And talking of the new wheelchair, how's this for ridiculous? I'm crossing the road this afternoon - a little more slowly than I would in Marvin, but not struggling too much - when a well-meaning bloke says "Do you want help?" Then, in response to my clear "No thank you, I'm fine," he grabs hold of my handles and starts pushing me. Again I ask him to stop, and he ignores me. Finally I bark "OI! DON'T DO THAT!" and then lecture him about how, unless specifically asked, he should not be offering help to disabled people who are getting along fine on their own, because it's patronising and insulting. He rushes off, embarassed. Why does this keep happening to me?? It's particularly funny when I'm in my powerchair, which clearly pushes itself, and am still getting offered 'help'. I must look intrinsically helpless. (Admittedly, not long after this I did ask The Girl to come and give me a push. That's different. I know her, I rang her to ask, and even she doesn't grab me and shove me into roads without making sure I actually want a push. Although I'm sure she occasionally feels like doing that.)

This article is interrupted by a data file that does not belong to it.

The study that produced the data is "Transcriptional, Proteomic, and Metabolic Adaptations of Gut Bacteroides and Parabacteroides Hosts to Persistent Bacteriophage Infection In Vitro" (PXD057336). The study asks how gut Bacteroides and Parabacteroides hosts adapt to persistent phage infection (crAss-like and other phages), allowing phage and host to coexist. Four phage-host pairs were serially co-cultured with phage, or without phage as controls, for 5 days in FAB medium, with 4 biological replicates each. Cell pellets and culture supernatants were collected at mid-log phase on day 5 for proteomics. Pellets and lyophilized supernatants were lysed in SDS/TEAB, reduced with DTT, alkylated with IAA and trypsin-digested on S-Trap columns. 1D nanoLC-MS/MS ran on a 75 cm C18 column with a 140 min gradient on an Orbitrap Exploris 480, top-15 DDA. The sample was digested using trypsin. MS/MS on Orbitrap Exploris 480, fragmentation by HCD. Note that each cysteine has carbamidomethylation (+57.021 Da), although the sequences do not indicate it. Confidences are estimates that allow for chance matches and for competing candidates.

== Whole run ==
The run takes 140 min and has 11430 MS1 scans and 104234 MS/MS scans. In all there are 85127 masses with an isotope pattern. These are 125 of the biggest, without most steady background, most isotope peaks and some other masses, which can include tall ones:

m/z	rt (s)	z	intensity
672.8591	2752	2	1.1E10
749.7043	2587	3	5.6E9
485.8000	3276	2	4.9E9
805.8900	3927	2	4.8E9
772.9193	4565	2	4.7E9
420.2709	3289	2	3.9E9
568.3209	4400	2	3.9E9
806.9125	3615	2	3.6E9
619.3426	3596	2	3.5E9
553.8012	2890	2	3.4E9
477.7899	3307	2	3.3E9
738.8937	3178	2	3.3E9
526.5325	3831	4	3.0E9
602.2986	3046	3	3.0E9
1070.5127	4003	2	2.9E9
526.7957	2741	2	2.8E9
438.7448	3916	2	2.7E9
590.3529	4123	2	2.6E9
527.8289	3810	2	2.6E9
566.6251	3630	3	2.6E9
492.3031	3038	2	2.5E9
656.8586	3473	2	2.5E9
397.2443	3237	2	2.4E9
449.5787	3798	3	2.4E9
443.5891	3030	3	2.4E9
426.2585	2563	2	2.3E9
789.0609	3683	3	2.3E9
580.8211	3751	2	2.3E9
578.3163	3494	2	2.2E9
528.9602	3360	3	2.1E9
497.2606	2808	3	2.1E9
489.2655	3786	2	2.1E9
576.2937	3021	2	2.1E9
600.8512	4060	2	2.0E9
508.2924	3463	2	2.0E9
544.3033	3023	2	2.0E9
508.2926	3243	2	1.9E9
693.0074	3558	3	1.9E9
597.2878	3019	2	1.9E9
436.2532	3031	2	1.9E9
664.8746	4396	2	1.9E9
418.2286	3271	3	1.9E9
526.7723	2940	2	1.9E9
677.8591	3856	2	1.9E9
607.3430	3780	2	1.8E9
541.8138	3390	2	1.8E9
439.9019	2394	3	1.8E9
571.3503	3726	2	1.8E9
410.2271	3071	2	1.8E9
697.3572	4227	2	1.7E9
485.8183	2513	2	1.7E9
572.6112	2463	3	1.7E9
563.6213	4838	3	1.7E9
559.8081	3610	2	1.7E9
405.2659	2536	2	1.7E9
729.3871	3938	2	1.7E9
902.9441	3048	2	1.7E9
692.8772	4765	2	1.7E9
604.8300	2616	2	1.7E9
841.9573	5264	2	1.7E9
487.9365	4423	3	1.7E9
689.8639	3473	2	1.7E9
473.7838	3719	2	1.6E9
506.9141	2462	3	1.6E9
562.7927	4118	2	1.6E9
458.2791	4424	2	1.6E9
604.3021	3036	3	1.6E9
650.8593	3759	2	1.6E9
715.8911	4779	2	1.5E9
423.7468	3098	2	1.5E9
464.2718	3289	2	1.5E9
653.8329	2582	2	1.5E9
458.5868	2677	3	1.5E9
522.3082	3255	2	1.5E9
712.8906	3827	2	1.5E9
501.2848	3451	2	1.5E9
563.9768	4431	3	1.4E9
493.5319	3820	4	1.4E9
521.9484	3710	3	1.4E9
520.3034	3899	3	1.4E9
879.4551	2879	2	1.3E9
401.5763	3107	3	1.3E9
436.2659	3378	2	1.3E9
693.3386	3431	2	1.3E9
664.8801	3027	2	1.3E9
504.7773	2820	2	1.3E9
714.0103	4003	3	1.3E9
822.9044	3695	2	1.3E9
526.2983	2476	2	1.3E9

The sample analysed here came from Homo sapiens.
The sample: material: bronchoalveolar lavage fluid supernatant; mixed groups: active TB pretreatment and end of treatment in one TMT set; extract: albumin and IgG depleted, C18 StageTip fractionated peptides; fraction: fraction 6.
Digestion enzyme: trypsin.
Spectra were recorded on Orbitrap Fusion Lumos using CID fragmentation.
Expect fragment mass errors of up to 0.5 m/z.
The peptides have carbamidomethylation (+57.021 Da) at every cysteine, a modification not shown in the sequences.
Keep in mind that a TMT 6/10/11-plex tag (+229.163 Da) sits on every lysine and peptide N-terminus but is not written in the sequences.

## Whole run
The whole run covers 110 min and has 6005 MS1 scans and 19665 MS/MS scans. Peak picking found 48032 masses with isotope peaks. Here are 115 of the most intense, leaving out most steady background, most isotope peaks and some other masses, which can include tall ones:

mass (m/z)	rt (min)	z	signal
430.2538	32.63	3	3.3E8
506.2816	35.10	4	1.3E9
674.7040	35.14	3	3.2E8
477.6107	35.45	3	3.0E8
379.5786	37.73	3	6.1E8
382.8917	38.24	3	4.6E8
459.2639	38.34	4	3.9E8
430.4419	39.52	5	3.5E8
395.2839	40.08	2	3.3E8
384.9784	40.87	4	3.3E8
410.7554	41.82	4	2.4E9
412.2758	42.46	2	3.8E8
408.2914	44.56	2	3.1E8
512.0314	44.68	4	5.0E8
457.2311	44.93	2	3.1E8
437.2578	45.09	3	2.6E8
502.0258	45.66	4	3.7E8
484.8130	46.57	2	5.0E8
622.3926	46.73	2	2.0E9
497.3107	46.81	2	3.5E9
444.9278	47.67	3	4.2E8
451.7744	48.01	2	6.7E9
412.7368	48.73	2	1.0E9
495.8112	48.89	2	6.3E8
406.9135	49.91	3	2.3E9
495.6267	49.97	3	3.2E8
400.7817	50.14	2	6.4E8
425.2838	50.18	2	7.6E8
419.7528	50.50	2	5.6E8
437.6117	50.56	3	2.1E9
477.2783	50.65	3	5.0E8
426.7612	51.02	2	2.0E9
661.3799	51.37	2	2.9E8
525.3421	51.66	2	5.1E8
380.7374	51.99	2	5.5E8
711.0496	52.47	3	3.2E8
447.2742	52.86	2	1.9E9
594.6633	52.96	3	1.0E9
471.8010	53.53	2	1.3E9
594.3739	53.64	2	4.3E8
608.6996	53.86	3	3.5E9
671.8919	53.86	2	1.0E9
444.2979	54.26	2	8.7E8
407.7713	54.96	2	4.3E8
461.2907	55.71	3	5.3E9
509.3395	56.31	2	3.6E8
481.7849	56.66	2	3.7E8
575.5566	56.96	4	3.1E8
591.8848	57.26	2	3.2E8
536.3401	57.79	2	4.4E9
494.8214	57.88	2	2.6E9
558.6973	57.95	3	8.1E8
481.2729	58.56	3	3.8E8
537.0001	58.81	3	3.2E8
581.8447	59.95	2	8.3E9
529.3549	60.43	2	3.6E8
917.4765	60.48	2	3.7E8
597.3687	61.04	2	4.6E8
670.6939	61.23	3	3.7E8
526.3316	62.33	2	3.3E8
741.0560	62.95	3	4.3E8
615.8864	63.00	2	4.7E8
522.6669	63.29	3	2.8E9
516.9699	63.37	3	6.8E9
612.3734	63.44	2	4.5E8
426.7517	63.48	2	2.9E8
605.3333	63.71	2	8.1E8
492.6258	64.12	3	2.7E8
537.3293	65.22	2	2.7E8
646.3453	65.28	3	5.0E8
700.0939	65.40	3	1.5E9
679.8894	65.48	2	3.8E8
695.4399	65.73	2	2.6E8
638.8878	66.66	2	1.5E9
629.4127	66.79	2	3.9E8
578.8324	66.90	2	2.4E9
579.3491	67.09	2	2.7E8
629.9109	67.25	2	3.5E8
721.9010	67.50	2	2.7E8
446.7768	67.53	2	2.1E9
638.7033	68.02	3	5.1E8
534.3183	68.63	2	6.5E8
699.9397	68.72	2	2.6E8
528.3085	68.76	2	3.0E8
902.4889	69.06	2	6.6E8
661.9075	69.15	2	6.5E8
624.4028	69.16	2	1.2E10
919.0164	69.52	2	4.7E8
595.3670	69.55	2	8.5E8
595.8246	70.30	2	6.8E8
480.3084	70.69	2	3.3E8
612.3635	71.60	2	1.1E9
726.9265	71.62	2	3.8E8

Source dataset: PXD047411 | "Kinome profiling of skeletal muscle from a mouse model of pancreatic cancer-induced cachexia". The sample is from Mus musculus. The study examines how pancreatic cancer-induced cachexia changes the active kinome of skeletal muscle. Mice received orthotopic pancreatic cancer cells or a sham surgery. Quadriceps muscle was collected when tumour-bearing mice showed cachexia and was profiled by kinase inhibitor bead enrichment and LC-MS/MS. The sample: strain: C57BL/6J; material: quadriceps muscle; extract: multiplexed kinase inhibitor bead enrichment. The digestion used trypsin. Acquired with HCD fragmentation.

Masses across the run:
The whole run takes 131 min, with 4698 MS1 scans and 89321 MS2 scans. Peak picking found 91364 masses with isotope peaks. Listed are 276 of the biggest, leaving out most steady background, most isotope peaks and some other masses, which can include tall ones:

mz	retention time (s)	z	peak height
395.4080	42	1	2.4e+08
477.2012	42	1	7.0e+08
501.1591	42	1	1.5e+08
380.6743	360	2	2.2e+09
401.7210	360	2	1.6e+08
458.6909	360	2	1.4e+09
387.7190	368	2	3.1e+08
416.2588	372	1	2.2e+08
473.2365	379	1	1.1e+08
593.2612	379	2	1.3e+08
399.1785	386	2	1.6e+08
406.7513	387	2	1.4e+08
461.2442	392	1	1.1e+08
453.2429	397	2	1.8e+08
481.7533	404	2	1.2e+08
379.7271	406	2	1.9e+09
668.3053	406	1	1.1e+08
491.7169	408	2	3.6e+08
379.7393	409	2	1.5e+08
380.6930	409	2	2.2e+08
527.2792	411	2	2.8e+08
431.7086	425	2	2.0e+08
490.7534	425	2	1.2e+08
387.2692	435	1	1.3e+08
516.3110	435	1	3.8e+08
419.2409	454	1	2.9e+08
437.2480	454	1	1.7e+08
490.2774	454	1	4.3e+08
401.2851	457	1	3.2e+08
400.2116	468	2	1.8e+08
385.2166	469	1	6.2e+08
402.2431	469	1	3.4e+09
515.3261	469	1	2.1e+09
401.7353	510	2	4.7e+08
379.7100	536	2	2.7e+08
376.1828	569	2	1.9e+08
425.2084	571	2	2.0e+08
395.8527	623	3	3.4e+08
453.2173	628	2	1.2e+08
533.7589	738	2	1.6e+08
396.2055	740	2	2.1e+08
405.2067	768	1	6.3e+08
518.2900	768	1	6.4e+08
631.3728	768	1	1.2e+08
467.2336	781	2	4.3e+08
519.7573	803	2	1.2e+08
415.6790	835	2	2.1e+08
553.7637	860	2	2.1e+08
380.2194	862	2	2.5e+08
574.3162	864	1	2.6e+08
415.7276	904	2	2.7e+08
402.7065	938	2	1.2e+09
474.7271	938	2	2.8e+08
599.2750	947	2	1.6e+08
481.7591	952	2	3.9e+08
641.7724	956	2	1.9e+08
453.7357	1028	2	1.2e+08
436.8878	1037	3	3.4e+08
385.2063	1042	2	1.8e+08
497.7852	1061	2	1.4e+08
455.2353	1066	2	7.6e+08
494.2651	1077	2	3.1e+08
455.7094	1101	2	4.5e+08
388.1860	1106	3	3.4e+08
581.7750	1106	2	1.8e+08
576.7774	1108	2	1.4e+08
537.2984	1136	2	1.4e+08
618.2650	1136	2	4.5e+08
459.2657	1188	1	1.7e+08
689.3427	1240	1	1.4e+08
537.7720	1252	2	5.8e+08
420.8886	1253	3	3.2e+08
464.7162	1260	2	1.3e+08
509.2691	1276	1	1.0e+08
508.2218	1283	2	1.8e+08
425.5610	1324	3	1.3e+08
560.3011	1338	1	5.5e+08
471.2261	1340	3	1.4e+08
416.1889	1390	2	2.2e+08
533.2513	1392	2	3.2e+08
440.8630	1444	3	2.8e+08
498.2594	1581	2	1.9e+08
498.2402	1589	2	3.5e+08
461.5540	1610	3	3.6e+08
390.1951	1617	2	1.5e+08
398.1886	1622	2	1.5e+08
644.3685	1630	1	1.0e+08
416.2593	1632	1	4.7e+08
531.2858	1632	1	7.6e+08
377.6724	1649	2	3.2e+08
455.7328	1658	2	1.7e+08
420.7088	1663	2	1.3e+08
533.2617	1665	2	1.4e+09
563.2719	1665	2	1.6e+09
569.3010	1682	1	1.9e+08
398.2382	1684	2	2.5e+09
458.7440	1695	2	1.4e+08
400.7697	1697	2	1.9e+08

Side-note: Shall I name the new wheelchair? I may only have her for a couple of weeks. It would be nice to be friendly, though. Suggestions welcome. Hope everyone's having a good week! Enjoy being useful members of society, economically or otherwise.

Tuesday, August 28, 2007

Access Most Areas

Tonight's post brought to you by an inability to sleep (I knew I shouldn't have had that cup of tea directly before going to bed). Why do lava lamps take half an hour to warm up? Quite apart from the colossal waste of energy (when I die and go to heaven, God will send me away because I single-handedly killed off the planet with my love of 1970s-style molten meditation), it means I can't have it lull me to sleep without waiting around for it to start.